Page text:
Now That's A Set-Top!

Jeff Baumgartner
The Bauminator
Jeff Baumgartner, Senior Editor, Light Reading
1/14/2011



11:50 AM -- As I mentioned on the boards earlier, the patent spat between Cablevision Systems Corp. (NYSE: CVC) and Verizon Communications Inc. (NYSE: VZ) brought back some memories for me when I heard that Cablevision apparently intends to mount a defense in part by showing the court that it relies on technology that Scientific-Atlanta (now part of Cisco Systems Inc. (Nasdaq: CSCO)) developed for Time Warner Cable Inc. (NYSE: TWC)'s Full Service Network (FSN) trial.

I suppose the idea is to prove that the technology developed for the FSN predates the intellectual property on which Verizon is basing its case. (See It's On: Verizon-Cablevision Patent Spat Heats Up, Cablevision, Verizon Brace for Court Collision and Verizon Lawsuit Targets Cablevision Boxes, ITV.)

TW Cable used the small FSN trial (it involved a few thousand homes) in the mid-1990s to gauge consumer interest in interactive digital services such as video-on-demand, program guides and apps that let customers play games and order pizza via the TV. It also set the stage for the MSO's "Pegasus" digital platform and an entrée into cable for companies like Broadcom Corp. (Nasdaq: BRCM).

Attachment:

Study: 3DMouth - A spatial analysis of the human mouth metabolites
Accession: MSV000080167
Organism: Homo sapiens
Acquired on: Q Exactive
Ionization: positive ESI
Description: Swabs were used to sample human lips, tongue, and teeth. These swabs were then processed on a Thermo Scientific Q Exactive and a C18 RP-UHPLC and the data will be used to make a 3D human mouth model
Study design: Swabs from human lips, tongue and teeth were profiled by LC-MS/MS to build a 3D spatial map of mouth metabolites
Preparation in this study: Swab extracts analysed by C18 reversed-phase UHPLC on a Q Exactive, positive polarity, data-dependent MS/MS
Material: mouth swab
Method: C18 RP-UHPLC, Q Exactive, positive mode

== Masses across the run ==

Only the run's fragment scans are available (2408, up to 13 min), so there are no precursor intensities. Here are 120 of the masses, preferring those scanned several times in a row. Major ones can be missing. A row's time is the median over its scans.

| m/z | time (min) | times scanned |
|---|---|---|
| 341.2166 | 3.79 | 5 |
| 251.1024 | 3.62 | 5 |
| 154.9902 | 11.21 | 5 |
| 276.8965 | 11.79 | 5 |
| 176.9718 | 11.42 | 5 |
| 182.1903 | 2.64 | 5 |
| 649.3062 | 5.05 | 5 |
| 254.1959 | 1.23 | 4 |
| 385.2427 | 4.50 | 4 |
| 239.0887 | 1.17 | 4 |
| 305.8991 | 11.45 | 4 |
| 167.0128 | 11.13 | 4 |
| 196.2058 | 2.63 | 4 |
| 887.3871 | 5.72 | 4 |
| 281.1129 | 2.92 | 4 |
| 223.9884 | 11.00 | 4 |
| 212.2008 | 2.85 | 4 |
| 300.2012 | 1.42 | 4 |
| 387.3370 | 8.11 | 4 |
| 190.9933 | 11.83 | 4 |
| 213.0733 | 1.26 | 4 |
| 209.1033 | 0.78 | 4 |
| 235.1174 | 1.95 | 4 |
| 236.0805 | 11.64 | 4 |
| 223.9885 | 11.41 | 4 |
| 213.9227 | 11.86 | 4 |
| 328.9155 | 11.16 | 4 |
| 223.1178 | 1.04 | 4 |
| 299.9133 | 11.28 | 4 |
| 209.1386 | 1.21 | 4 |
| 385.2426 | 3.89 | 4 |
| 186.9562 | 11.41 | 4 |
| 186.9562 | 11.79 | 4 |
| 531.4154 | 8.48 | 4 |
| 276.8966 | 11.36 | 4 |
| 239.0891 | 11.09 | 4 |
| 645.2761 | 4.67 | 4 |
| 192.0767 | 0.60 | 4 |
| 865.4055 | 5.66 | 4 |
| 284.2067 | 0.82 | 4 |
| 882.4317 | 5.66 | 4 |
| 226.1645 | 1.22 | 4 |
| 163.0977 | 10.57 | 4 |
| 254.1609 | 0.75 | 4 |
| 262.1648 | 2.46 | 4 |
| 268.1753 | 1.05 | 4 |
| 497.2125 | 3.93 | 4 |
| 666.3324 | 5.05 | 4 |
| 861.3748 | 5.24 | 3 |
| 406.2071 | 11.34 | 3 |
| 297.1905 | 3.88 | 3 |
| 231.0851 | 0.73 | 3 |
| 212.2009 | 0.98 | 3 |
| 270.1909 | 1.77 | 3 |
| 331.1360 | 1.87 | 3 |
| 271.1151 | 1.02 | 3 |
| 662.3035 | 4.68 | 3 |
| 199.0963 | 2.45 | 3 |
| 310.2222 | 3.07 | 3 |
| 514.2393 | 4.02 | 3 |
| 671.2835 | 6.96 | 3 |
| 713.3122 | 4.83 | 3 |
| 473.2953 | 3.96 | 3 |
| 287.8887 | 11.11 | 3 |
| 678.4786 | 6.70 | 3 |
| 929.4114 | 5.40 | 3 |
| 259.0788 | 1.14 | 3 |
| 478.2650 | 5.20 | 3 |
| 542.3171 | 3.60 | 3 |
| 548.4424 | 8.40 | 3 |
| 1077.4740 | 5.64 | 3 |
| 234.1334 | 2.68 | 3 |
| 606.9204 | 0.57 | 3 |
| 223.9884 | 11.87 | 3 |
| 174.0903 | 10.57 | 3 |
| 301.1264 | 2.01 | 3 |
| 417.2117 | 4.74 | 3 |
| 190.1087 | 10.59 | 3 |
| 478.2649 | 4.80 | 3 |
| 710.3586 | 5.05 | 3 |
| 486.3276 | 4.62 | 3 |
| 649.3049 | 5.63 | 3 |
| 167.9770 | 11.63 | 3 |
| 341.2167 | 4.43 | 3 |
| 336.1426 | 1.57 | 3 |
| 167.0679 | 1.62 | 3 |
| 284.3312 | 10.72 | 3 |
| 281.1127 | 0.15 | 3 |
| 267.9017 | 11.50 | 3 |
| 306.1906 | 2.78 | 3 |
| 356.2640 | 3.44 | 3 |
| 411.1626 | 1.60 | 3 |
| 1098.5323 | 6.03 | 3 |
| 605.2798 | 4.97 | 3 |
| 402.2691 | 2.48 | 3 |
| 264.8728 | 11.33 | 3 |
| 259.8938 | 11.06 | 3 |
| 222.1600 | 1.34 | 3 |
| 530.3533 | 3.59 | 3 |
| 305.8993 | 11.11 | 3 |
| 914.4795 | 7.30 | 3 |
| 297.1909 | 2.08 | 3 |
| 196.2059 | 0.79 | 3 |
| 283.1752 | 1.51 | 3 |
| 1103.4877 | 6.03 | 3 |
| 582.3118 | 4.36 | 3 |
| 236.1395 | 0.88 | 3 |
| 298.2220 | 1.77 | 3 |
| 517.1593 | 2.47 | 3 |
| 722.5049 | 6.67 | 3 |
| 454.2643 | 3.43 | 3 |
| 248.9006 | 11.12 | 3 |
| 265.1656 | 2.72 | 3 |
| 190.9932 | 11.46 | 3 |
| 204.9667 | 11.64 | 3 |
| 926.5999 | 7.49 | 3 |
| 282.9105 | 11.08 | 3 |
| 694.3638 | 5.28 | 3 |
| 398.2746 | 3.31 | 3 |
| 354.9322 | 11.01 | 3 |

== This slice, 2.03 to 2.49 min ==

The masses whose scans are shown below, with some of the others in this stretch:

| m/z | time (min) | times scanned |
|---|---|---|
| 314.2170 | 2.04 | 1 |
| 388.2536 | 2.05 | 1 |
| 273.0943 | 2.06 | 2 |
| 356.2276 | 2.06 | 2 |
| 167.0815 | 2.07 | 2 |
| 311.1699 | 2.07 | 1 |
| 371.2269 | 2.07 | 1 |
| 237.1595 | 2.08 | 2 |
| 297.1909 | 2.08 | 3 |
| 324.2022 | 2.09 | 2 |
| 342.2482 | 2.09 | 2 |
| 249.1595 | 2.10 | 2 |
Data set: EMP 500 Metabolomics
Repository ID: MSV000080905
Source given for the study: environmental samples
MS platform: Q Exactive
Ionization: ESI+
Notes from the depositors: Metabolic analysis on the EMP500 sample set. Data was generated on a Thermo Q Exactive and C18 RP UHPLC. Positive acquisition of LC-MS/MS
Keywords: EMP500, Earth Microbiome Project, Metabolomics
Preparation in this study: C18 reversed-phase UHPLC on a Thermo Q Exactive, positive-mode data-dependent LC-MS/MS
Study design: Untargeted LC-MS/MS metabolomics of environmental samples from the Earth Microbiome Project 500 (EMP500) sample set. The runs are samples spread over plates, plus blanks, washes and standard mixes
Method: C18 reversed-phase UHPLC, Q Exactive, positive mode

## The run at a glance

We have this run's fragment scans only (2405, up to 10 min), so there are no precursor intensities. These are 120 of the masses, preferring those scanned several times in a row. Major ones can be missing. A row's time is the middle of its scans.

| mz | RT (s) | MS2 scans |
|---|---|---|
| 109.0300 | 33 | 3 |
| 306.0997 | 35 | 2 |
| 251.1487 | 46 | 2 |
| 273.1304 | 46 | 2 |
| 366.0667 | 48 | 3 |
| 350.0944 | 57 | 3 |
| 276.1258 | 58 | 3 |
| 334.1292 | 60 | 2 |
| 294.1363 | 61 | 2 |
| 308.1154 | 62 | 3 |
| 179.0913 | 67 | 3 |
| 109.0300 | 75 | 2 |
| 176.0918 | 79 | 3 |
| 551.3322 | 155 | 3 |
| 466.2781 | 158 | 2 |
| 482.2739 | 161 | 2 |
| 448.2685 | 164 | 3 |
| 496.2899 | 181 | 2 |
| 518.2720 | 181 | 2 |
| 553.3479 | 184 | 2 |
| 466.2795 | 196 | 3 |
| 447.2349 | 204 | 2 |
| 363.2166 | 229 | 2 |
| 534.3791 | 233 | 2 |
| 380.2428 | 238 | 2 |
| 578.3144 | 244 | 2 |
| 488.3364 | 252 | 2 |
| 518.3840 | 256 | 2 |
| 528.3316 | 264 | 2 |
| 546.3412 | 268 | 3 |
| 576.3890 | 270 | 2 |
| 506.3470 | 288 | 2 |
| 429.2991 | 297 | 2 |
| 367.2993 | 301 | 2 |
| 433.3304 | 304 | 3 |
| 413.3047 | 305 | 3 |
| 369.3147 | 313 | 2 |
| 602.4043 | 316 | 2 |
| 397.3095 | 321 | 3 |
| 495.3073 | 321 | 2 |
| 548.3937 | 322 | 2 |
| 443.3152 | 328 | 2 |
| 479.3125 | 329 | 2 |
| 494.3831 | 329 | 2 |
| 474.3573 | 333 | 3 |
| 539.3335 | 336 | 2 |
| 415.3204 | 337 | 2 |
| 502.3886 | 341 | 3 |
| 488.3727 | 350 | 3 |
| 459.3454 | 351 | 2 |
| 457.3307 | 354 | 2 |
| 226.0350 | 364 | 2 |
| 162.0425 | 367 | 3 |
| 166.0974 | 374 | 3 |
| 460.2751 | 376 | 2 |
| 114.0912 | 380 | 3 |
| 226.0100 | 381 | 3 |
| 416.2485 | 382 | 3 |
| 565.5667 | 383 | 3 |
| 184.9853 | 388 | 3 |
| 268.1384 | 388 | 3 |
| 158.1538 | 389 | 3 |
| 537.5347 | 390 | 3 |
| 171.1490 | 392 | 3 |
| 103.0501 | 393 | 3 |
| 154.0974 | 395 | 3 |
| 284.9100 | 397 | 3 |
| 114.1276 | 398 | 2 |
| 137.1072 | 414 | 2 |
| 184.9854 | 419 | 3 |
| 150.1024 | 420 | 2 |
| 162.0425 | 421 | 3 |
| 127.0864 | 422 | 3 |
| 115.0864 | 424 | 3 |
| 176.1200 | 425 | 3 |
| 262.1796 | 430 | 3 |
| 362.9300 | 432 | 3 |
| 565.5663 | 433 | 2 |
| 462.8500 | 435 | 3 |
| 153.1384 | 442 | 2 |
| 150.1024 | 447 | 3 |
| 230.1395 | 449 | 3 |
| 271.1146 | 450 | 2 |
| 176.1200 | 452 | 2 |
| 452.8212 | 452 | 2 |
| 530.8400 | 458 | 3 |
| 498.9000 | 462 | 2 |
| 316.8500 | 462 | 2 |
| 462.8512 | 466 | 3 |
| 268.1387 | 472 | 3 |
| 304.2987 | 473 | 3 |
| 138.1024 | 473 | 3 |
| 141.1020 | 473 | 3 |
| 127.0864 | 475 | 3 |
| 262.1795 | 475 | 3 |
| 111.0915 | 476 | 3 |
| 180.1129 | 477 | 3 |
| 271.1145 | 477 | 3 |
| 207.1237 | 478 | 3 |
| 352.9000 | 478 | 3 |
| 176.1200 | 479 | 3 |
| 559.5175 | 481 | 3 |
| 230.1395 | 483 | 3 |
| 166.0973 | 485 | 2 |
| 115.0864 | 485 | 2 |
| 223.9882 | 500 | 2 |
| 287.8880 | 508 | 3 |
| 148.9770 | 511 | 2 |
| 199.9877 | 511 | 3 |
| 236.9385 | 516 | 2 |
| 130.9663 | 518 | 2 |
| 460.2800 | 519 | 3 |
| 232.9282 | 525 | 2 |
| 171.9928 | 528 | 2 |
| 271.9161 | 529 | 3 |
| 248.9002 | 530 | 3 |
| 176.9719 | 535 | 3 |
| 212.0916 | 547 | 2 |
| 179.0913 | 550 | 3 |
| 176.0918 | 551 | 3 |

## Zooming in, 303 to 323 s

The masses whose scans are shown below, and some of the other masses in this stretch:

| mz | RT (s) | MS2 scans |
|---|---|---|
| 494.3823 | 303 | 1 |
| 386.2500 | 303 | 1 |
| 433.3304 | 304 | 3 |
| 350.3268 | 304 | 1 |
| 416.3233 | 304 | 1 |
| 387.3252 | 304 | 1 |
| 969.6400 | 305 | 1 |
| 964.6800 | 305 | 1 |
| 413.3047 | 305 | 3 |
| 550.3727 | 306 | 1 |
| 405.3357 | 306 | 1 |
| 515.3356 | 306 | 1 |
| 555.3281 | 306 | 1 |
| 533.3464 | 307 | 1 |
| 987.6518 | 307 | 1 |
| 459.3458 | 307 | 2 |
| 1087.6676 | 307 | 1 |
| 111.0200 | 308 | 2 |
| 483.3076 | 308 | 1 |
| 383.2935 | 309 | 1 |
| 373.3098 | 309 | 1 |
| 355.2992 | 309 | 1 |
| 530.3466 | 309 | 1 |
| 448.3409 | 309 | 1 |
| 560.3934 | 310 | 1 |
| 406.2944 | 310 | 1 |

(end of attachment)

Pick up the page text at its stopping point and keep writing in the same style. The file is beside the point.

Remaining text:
TW Cable shut down the trial in 1997, with some pundits calling it a failure while not recognizing that this amounted to a proof-of-concept exercise (albeit a very expensive one) that served as the launching pad for a broadly deployable interactive digital video platform that would end up helping the industry create TV lineups that could compete with the then much larger offerings from DirecTV Group Inc. (NYSE: DTV) and Dish Network LLC (Nasdaq: DISH). And it set the stage for cable's foray into VoD.

After all, who in their right mind would build a business on set-tops that purportedly cost more than US$6,000 per unit? Back then, the industry was in a race to integrate componentry and develop the first $500 digital cable box -- the price needed to deploy interactive digital cable on a wide scale.

Speaking of that set-top, I first saw it in action when I was a fresh-faced kid out of college attending my first cable trade show event, which happened to be in Orlando, site of the FSN trial. The demo, which used a carousel-looking IPG and served up on-demand movies, was a sight to behold at the time. As was the super-sized set-top.

Here are a couple pics of that box, courtesy of cable engineering vet John Hildebrand, who served as the FSN's senior director of interactive software back in the day:

Lug-Worthy

Backside View

— Jeff Baumgartner, Site Editor, Light Reading Cable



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